My Folio Society books, that I ordered a few weeks back, came yesterday. (Or actually: they came Tuesday but the box was too big - and insured for too much - for my letter carrier to leave it on my porch).
This time all the books I ordered were already "out" - sometimes there are things "for December publication" or "for March [of next year] publication"
I ordered these online....first time for that. I had to make an online "profile" with Folio in order to be able to do that. And one of the things that made me smile: in the drop-down menu for the title/honorific, two of the choices were "Sir" or "Lady." (I think I noted that before). You know you're part of a pretty special club when they allow for that.
I chose "Miss" even though they also had "Ms." and of course I would be well within my rights to claim "Dr."
But I admit - and I realize you're free to disagree with me on this - I kind of like "Miss" as my title for this thing. I'm not bugged, as some women apparently are, by revealing my marital status to the world. Perhaps I would be more so if I hadn't done much else with my life. Or if I hadn't kind of mentally shrugged and accepted the state as probably what I was meant to be.
Part of it is for another reason, though (I mean, that I did not choose "Dr."): I'm "Dr." in so much of my professional life. And I get kind of tired of that buttoned-up feeling. (That may also be why I've more recently taken to things like wearing bright colors, or pink toenail polish, or pendants featuring Pusheen or Nemu the pup). I doubt at this point that anyone will accuse me of being too un-serious because of any of those things. (If anything, given the to-do lists and such that I have, I suffer from being TOO serious).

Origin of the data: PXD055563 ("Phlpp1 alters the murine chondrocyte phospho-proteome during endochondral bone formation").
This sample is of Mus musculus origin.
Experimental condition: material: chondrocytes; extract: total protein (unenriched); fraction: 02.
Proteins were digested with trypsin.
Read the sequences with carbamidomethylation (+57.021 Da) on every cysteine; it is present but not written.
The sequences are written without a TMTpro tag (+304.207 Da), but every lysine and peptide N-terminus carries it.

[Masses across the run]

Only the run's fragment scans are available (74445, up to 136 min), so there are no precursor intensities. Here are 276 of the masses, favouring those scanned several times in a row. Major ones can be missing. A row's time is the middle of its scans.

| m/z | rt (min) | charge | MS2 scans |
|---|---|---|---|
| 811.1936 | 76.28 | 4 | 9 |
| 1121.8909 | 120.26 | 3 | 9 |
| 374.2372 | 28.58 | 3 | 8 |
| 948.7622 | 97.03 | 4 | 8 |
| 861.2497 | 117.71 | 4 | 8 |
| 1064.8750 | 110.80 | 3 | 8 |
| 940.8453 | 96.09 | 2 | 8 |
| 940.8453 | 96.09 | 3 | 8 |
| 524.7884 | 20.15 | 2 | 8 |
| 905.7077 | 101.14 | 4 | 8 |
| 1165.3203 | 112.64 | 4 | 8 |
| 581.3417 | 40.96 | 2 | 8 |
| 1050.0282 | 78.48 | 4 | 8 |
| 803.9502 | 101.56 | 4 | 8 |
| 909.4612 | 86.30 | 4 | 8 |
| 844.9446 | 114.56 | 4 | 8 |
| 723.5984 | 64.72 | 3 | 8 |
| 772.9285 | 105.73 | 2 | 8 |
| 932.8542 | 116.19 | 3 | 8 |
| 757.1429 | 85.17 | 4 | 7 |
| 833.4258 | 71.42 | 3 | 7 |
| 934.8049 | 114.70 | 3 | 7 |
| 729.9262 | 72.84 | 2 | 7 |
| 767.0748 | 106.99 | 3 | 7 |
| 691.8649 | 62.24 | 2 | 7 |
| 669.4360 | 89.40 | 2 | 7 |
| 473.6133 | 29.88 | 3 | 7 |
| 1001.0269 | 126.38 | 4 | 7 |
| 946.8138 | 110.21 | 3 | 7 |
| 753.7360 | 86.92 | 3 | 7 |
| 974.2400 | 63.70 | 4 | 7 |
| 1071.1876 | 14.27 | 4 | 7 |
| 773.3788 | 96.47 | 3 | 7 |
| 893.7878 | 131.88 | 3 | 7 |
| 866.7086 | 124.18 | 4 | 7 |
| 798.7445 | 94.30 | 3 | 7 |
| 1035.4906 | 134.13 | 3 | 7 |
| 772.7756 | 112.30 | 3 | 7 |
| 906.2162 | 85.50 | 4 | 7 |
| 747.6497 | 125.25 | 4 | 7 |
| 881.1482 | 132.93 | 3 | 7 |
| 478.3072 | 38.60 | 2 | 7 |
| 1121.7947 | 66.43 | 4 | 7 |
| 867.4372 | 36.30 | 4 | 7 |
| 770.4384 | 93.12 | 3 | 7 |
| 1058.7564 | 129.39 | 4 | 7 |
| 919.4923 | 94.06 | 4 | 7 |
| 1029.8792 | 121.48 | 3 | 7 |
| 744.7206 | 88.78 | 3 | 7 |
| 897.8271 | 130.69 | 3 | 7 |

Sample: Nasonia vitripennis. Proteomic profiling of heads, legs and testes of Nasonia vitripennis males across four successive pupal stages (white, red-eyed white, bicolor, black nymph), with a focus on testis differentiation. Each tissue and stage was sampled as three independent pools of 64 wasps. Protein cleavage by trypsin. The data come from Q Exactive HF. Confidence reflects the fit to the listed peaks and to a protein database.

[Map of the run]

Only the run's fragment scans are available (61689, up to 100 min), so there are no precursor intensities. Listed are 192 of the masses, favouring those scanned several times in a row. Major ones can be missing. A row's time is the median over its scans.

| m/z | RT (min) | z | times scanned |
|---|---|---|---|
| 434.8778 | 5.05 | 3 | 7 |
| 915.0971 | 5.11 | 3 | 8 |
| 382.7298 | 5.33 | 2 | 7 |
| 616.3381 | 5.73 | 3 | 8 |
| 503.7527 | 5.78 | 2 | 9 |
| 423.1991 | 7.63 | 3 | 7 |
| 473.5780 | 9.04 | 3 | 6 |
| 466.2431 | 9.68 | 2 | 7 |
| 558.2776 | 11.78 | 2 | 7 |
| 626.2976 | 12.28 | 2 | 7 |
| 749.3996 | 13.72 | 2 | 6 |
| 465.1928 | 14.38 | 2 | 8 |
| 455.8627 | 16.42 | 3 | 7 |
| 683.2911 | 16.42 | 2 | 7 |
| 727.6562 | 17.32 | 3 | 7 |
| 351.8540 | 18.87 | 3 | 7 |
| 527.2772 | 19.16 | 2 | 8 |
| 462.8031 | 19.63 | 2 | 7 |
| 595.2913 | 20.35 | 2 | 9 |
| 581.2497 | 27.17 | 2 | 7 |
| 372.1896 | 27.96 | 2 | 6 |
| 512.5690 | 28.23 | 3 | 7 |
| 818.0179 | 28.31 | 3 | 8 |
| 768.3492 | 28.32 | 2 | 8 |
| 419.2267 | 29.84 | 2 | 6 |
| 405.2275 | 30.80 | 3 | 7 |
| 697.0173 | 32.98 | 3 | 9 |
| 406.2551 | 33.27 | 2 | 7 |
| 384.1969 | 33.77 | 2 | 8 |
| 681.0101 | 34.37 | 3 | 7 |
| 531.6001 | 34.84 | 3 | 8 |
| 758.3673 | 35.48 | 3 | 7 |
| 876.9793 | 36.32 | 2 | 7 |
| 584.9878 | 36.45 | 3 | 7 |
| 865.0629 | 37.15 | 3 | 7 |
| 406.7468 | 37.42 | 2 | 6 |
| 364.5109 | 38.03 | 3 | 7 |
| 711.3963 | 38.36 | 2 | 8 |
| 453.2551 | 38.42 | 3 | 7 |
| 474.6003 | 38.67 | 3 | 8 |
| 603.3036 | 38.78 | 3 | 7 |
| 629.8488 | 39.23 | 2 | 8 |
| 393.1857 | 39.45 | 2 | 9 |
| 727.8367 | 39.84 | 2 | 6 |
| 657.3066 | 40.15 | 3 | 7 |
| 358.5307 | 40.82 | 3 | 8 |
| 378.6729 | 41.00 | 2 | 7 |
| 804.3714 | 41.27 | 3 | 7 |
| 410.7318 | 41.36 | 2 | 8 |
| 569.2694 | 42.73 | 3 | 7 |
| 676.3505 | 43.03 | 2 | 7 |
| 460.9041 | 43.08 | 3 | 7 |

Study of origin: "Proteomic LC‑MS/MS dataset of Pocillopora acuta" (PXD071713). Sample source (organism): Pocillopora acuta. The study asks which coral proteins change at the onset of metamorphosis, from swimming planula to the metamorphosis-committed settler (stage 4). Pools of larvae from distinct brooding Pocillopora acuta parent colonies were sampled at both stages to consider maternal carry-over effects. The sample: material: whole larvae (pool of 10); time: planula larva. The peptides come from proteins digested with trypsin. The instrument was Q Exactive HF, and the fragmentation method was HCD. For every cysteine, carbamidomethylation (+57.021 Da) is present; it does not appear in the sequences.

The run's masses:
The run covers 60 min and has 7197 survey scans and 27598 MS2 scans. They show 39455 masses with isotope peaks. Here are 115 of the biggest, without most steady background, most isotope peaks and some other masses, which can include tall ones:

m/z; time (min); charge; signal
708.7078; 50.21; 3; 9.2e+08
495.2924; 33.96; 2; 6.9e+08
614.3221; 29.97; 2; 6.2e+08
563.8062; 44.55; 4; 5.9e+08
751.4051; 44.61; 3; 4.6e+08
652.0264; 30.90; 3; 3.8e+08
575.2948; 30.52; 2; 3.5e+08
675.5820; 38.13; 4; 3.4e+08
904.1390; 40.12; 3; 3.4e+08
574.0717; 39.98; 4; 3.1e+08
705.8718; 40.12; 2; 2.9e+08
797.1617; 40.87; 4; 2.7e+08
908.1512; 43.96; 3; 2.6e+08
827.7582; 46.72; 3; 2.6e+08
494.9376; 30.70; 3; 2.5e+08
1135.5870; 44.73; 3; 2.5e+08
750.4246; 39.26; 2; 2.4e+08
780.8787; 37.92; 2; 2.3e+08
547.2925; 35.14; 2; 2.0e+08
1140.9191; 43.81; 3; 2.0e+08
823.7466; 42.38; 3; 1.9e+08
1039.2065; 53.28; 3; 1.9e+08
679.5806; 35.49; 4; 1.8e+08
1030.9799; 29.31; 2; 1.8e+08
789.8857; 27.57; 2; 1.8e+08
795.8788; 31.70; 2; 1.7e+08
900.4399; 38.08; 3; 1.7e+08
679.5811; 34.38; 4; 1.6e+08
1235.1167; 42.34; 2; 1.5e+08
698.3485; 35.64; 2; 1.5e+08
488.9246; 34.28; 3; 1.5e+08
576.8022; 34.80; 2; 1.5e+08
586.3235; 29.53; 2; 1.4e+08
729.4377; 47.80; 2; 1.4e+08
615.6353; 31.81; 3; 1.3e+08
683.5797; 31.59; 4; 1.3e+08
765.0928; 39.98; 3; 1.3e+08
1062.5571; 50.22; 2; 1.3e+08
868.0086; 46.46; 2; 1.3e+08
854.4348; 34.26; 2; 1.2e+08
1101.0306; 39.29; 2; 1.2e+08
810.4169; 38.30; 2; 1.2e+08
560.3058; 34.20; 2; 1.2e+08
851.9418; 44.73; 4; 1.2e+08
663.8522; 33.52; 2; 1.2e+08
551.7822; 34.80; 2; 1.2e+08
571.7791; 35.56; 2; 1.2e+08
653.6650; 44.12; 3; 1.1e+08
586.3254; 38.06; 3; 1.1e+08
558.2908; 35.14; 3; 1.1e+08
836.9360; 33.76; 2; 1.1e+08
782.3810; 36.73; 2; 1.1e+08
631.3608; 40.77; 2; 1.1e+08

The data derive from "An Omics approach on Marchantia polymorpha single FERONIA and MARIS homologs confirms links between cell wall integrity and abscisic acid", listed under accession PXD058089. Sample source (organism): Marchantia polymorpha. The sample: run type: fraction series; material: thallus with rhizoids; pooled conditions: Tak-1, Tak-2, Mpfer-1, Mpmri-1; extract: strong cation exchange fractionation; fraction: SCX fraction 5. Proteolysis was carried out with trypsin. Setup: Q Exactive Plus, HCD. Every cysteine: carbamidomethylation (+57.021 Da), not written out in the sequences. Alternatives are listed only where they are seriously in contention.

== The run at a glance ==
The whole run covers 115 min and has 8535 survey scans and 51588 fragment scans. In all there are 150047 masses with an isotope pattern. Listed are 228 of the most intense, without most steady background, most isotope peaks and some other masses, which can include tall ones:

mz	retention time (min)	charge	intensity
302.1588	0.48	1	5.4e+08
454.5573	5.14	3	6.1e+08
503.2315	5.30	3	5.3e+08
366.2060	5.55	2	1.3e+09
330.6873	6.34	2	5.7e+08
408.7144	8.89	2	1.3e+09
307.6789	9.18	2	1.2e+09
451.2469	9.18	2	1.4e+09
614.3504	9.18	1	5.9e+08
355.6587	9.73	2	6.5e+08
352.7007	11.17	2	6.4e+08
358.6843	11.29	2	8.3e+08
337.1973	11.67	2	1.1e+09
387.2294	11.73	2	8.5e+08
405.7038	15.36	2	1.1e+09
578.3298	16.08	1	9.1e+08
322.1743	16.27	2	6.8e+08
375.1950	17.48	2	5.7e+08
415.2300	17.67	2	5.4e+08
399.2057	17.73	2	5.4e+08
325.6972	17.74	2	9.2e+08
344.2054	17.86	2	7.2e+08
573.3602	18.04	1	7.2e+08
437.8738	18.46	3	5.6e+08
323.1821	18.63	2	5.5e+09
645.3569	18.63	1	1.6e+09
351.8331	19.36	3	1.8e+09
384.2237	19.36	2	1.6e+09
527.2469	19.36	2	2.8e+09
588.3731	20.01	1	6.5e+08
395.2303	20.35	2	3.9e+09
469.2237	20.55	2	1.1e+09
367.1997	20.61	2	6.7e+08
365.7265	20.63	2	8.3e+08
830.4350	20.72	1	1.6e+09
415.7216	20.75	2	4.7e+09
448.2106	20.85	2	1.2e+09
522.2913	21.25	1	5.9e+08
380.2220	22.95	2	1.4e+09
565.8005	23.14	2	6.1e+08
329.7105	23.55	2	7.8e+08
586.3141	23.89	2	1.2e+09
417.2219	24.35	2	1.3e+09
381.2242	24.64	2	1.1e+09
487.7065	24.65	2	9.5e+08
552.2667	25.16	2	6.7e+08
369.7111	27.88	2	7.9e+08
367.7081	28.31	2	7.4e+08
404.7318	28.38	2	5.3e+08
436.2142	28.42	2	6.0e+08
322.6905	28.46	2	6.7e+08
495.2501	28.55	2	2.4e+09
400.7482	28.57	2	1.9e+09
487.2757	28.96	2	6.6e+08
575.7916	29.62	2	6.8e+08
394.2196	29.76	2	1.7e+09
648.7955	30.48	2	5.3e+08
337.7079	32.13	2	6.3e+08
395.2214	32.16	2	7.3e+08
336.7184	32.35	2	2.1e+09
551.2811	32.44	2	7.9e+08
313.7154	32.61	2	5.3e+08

Perhaps also some of it may be what I read and what I choose as entertainment. Lots of the books I've read down through the years feature the village schoolteacher, a spinster, but loved and respected in her community. And there's always Miss Marple. And Beatrix Potter was "Miss Potter" until she was well into her 40s - older, in fact, than I am at the current moment*. And I think of the generations of Sunday-school teachers, mainly in the South, who were "Miss Martha" or "Miss Emily" to their young charges. (True, some of those women were actually widowed - or were even married while they were called "Miss" by their students, and I'm not sure how that works. Unless I'm mishearing it and it was actually something more like our modern "Ms." only pronounced more like "Miz").
I'd rather read about Miss Marple solving crimes than about someone like Bridget Jones worrying about how many cigarettes she's smoked and how much food she's eaten and whether that will prevent her from ever marrying. (And yes, I know, it's a play on an Austen plot. But still. Most novels set in modern times leave me kind of cold. For my entertainment, I want to go on a mental vacation to another time or place, perhaps even one that doesn't exist.)
(*And who knows? Maybe there's still time for me to meet my "Mr. Heelis.")
(Another reason I don't choose "Dr." in social situations? I'm not that kind of doctor. People tend to assume, at least here in the U.S., that "Dr." is a medical doctor, and it would be embarrassing to be brought to the scene of a medical emergency and only be able to go, "Uh....I know first aid.")
Anyway. I flipped through the books a bit. I think "At the Back of the North Wind" will be my next novel-type read (once I finish Bleak House). Yes, I know it was originally a children's book, but the language seems fairly complex for a 21st century reader.
I also read a few of the "Medieval Comic Tales" (these tend to be very short). Completely Pointless and Arbitrary Alert: there's one called something like "The Priest who had his Bacon Stolen."
I also skimmed a bit of the free Bronowksi book that came with the order ("The Ascent of Man") and it looks interesting too.